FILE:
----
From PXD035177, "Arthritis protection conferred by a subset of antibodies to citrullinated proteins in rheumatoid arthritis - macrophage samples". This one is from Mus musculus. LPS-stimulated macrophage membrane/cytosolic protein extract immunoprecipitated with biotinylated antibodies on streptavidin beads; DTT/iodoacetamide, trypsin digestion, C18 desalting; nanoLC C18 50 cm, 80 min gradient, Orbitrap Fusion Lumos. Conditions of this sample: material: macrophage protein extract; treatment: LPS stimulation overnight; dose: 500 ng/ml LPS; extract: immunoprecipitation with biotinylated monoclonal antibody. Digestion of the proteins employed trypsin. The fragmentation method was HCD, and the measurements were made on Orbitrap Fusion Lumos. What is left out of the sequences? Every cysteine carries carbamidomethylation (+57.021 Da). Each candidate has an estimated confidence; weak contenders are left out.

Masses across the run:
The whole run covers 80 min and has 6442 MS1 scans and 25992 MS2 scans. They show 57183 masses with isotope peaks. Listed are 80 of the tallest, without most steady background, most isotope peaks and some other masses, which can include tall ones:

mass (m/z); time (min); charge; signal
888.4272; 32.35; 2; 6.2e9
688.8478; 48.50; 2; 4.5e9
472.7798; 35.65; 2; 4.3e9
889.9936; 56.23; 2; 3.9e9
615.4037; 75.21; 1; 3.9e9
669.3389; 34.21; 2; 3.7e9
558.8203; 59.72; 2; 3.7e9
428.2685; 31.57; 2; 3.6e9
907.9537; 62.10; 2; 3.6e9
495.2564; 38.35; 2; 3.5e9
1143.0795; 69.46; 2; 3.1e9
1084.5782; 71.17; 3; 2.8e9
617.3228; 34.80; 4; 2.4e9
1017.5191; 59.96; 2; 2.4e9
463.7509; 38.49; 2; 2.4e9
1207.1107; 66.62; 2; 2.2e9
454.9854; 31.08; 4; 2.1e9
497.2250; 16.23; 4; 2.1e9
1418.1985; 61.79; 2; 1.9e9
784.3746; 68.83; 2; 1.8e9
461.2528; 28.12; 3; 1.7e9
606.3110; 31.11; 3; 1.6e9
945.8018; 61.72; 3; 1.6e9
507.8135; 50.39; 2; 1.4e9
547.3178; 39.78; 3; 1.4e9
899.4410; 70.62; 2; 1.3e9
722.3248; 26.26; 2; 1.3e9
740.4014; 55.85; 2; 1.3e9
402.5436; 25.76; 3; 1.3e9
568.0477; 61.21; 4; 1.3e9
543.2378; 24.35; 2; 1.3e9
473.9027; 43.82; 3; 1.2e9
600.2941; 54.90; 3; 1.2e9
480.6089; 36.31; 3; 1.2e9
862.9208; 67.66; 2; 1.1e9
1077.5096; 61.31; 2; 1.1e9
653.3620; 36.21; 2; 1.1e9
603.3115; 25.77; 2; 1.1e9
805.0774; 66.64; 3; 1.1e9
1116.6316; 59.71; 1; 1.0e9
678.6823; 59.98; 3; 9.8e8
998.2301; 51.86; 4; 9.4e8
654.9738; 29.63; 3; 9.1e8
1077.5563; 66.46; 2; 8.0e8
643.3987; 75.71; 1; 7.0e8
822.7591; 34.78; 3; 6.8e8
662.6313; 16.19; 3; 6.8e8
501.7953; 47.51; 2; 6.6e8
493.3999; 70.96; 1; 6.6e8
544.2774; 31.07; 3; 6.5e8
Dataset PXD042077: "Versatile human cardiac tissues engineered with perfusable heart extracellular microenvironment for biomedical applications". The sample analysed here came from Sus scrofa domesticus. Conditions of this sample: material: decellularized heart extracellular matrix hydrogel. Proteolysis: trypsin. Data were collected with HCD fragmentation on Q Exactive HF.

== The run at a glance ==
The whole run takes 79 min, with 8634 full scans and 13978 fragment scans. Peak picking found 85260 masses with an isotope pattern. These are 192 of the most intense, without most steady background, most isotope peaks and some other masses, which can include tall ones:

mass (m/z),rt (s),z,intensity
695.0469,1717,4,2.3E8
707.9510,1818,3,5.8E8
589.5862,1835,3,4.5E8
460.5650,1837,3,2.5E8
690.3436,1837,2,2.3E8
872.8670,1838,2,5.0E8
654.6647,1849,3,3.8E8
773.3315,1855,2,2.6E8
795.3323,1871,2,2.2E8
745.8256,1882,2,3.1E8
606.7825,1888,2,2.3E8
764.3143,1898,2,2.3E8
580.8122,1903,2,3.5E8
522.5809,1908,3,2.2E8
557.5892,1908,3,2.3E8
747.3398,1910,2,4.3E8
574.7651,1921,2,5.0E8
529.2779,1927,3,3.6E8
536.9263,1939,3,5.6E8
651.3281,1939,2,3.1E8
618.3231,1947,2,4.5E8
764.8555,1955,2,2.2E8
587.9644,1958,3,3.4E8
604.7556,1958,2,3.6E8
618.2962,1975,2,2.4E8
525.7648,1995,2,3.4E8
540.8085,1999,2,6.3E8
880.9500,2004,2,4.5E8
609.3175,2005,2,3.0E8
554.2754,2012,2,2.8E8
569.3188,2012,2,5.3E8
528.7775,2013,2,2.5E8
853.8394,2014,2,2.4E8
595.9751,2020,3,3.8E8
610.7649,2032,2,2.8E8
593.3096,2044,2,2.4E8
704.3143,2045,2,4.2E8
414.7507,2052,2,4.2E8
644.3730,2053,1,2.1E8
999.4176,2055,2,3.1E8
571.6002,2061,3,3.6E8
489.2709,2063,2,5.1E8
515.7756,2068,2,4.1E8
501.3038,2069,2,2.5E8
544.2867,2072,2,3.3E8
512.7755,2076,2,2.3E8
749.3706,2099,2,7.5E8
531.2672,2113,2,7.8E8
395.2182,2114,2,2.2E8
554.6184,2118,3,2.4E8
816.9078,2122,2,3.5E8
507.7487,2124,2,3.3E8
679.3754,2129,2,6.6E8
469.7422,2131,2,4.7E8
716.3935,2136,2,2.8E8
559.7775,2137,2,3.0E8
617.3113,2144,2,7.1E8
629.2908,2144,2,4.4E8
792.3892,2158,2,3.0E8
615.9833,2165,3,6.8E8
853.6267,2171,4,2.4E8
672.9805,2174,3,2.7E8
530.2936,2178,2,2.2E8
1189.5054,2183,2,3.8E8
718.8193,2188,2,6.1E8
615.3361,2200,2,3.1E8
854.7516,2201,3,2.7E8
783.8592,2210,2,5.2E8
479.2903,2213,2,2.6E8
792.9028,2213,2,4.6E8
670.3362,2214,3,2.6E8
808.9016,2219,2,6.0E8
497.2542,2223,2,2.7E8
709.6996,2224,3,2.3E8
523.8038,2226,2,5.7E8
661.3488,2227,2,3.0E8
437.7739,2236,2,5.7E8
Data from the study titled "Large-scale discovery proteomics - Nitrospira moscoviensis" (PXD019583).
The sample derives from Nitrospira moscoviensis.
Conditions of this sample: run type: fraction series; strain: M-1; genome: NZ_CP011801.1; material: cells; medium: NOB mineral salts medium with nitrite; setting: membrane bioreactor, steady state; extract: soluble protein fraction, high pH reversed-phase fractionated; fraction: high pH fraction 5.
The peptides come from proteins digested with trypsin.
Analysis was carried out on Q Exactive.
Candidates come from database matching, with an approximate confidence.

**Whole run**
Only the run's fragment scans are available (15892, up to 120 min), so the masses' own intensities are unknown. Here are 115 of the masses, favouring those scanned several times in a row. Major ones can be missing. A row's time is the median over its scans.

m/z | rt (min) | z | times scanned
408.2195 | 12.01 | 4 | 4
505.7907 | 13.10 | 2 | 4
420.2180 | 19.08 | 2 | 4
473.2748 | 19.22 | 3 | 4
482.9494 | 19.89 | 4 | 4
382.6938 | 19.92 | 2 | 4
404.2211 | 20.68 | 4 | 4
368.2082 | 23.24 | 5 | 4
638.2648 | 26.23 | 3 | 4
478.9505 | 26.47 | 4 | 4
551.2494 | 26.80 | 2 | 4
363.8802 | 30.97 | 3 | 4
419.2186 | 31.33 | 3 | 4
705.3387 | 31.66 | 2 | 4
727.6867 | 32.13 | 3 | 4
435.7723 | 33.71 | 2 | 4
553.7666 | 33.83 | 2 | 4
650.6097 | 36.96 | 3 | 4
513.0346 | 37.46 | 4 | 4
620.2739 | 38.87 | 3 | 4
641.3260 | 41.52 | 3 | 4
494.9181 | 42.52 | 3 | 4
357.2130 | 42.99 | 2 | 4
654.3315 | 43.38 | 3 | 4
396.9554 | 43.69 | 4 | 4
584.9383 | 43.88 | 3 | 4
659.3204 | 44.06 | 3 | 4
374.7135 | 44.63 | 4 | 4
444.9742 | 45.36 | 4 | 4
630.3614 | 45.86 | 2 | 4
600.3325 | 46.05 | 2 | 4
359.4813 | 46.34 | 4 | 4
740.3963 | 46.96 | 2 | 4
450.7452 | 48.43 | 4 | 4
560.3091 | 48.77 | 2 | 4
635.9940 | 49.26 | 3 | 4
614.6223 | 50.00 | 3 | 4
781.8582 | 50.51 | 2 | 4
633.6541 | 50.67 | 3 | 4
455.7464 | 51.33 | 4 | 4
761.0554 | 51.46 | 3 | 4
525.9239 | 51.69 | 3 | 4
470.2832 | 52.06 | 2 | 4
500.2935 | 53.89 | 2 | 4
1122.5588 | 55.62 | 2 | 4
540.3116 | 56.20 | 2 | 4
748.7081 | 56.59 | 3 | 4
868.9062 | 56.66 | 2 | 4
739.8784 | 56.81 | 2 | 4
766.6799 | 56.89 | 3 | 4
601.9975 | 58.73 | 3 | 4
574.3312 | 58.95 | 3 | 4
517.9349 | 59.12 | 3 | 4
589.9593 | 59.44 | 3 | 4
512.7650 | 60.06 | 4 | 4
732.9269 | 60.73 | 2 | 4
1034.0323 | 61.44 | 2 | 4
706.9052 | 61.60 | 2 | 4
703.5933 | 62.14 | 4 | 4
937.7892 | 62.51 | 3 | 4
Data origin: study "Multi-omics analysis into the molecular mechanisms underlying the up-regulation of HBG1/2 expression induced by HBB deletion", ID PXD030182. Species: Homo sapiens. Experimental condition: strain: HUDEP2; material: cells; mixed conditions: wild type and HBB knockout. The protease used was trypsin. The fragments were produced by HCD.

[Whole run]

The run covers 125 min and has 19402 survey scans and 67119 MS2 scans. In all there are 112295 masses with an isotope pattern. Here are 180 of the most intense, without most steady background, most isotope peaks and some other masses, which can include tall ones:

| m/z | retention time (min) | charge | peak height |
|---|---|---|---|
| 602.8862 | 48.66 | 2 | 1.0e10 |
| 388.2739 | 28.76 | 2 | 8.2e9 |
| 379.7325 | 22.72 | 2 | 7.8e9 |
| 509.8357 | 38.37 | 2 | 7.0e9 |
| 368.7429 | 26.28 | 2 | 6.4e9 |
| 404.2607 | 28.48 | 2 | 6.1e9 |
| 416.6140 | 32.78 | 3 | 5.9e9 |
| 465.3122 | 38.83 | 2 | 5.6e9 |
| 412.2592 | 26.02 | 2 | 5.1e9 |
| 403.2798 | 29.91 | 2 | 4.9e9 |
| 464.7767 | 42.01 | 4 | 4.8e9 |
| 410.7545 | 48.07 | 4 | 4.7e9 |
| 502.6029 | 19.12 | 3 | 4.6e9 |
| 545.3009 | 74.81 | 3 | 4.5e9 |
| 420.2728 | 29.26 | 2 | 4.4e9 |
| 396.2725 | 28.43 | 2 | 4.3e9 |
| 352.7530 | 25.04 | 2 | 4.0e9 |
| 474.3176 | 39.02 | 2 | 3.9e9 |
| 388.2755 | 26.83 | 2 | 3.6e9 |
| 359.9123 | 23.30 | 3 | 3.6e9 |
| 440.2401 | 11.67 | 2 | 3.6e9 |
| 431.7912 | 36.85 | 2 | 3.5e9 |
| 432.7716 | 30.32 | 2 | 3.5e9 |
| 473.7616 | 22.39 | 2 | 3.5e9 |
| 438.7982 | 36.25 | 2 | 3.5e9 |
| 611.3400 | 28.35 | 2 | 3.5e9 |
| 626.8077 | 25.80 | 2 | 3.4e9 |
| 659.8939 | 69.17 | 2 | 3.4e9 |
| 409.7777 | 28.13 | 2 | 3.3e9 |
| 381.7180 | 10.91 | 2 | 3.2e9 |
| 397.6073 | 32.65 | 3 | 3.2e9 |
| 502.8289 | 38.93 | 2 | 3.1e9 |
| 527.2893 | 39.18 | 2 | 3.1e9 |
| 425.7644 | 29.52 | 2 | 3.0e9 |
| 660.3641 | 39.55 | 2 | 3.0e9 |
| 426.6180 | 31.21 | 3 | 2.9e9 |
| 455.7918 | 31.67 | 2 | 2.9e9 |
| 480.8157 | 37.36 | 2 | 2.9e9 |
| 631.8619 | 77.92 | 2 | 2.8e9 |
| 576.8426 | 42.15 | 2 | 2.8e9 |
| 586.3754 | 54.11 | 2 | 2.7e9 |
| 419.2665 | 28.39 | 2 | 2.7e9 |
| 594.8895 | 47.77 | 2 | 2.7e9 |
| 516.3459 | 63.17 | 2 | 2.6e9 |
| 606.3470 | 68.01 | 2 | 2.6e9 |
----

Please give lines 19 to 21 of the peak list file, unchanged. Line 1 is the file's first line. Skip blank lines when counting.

463.7509; 38.49; 2; 2.4e9
1207.1107; 66.62; 2; 2.2e9
454.9854; 31.08; 4; 2.1e9